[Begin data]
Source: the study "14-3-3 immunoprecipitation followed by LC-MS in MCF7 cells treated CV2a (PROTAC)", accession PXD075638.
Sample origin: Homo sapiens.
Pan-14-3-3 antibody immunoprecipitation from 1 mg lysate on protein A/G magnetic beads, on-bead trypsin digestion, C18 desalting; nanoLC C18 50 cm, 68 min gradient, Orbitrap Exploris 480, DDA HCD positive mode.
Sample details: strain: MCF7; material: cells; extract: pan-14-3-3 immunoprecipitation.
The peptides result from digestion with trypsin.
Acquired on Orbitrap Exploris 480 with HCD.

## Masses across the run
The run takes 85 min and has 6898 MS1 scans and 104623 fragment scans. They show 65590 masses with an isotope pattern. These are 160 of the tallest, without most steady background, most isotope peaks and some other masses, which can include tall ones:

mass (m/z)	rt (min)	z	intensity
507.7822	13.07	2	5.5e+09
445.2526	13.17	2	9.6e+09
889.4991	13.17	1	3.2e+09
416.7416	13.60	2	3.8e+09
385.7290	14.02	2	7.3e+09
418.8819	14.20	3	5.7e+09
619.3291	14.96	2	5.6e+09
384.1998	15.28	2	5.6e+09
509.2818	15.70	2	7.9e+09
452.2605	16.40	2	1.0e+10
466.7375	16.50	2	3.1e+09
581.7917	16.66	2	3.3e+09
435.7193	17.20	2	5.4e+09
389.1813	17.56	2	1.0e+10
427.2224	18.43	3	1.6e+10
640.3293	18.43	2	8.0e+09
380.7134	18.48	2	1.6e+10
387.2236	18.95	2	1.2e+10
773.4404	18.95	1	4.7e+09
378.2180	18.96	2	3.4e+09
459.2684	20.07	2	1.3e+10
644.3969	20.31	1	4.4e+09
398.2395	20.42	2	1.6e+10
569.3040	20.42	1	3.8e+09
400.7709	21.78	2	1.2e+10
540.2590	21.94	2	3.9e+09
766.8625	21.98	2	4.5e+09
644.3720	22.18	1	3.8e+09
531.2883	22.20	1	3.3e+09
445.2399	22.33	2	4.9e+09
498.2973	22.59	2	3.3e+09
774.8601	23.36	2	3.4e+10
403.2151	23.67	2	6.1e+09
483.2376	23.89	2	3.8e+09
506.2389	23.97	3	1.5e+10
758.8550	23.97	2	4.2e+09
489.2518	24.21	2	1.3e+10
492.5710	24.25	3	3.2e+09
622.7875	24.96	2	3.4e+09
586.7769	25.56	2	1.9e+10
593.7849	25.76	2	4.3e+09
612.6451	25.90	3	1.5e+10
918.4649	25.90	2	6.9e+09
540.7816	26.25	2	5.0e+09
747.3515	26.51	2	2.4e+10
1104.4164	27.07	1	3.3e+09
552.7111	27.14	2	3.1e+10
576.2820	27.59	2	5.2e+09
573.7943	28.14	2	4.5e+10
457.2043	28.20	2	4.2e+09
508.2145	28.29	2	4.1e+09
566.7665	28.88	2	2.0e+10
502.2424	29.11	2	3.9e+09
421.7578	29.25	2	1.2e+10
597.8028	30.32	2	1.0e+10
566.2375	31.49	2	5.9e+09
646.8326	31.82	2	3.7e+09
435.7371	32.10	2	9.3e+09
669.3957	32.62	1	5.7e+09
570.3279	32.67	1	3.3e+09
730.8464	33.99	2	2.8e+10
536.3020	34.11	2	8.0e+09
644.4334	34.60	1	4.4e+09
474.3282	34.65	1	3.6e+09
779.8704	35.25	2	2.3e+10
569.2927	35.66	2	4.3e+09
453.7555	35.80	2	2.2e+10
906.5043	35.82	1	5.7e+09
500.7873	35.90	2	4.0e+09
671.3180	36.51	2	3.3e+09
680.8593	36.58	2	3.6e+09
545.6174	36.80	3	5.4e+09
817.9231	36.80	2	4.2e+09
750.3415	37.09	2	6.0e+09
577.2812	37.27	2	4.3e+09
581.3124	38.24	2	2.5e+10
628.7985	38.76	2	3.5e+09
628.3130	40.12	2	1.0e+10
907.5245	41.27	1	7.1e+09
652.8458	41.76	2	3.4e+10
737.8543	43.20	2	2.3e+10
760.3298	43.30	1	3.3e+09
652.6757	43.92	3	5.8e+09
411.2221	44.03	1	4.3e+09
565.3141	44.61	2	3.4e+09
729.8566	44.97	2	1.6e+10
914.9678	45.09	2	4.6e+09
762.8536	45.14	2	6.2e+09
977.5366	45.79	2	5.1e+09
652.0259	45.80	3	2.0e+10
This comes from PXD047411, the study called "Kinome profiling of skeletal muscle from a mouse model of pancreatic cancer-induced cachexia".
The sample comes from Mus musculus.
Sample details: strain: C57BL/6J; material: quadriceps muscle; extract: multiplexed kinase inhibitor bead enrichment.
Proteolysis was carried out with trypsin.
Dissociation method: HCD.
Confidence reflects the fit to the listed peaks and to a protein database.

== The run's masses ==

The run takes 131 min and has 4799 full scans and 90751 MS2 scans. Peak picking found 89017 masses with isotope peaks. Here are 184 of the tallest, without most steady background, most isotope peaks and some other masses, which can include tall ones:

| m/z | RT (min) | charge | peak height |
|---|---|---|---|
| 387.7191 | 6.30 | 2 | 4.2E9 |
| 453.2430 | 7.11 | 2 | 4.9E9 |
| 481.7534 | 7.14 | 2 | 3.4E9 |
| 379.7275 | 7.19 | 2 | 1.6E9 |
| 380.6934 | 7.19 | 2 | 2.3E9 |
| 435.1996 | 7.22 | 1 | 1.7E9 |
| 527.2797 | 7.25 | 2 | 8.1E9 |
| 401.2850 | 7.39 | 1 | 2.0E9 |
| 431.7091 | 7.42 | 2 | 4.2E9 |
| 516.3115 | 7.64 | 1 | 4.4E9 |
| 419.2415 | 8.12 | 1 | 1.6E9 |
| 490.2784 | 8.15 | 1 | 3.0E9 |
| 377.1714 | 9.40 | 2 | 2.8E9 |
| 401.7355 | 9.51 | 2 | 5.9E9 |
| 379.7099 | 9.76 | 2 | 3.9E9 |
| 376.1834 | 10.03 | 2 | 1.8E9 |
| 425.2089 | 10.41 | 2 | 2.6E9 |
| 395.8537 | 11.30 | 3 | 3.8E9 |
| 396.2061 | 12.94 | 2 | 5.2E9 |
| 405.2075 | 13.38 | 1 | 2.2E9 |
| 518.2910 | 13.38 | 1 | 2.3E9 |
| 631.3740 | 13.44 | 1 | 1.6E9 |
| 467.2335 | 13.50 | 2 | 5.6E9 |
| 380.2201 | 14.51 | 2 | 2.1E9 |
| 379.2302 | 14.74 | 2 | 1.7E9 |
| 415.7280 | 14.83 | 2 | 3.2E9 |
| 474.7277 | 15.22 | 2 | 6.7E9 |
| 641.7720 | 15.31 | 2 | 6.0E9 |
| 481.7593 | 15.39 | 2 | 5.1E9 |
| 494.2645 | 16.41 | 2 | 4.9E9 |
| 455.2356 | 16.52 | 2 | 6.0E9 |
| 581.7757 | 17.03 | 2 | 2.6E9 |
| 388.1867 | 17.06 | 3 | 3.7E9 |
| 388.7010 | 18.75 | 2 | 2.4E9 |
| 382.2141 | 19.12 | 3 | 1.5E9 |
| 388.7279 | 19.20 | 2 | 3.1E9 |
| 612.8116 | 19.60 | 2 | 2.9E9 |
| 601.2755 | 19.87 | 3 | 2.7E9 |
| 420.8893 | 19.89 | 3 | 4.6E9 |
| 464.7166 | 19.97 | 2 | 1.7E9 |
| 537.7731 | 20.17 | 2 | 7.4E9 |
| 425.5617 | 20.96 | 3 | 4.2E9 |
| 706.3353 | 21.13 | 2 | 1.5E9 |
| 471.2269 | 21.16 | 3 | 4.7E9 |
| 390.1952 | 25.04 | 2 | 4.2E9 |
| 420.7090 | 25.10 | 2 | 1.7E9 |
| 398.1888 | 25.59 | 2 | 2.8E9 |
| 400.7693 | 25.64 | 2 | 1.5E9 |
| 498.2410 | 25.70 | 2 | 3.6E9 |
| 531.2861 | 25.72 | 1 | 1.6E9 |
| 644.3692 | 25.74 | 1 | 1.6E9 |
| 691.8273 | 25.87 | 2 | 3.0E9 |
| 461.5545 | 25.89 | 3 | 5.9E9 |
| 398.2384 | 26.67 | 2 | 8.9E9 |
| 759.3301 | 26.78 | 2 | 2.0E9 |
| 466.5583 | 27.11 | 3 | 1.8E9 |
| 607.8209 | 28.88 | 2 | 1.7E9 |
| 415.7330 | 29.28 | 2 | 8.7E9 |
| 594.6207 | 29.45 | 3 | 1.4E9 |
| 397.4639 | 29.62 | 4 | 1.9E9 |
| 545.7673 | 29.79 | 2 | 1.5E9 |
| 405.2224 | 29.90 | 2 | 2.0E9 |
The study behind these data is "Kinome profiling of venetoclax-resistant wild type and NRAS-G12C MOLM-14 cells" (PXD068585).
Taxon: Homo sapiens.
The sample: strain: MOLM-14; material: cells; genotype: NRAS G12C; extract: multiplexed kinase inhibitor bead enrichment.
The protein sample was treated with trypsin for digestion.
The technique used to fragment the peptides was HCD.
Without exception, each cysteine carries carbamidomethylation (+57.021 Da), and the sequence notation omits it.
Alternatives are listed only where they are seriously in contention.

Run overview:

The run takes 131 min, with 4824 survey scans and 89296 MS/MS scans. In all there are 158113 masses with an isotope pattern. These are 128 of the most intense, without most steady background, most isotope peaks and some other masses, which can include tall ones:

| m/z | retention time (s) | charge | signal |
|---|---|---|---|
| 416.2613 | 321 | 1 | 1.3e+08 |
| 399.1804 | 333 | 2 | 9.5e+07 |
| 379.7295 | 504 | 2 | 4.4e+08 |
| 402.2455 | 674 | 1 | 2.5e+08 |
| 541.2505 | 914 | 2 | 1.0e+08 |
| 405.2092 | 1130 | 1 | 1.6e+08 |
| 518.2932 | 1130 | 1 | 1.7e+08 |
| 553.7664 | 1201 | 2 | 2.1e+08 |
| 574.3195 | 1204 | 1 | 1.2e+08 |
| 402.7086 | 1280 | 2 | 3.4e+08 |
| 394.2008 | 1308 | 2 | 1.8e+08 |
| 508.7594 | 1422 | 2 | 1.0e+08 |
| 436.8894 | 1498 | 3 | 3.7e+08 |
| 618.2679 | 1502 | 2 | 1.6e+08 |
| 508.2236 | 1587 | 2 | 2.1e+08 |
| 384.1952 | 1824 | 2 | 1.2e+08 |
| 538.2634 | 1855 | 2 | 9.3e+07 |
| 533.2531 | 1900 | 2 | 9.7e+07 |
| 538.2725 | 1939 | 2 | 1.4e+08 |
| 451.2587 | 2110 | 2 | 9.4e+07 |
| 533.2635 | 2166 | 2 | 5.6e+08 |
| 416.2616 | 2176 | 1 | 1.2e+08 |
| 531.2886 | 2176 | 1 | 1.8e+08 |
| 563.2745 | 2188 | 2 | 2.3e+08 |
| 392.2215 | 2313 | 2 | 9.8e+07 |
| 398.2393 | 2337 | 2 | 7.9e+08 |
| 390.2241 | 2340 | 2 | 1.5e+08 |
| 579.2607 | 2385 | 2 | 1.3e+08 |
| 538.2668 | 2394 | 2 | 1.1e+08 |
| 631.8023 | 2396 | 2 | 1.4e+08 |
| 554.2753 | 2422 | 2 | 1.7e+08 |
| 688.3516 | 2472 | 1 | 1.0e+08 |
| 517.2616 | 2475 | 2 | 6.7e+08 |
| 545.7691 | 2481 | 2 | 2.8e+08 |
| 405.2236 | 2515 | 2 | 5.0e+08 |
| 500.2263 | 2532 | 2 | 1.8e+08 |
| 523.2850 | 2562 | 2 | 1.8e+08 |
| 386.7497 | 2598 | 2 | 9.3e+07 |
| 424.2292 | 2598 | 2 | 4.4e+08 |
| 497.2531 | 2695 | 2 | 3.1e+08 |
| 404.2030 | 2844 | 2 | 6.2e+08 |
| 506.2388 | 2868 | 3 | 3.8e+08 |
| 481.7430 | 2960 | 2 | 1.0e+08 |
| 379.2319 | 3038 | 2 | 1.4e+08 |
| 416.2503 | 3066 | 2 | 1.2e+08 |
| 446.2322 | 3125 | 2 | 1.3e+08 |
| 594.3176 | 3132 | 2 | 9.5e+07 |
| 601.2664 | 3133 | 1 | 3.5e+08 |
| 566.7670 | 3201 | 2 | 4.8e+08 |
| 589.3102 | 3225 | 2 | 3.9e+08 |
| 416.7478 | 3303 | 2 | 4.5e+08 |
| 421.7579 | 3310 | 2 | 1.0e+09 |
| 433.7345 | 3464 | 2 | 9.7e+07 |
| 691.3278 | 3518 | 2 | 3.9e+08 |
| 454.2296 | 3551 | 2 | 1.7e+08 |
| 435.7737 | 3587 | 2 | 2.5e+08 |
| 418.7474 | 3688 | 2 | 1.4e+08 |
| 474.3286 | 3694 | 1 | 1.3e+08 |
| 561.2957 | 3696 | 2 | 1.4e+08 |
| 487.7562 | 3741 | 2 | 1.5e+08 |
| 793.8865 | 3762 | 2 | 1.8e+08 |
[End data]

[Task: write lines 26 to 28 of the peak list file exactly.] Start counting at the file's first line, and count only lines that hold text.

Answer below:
380.7134	18.48	2	1.6e+10
387.2236	18.95	2	1.2e+10
773.4404	18.95	1	4.7e+09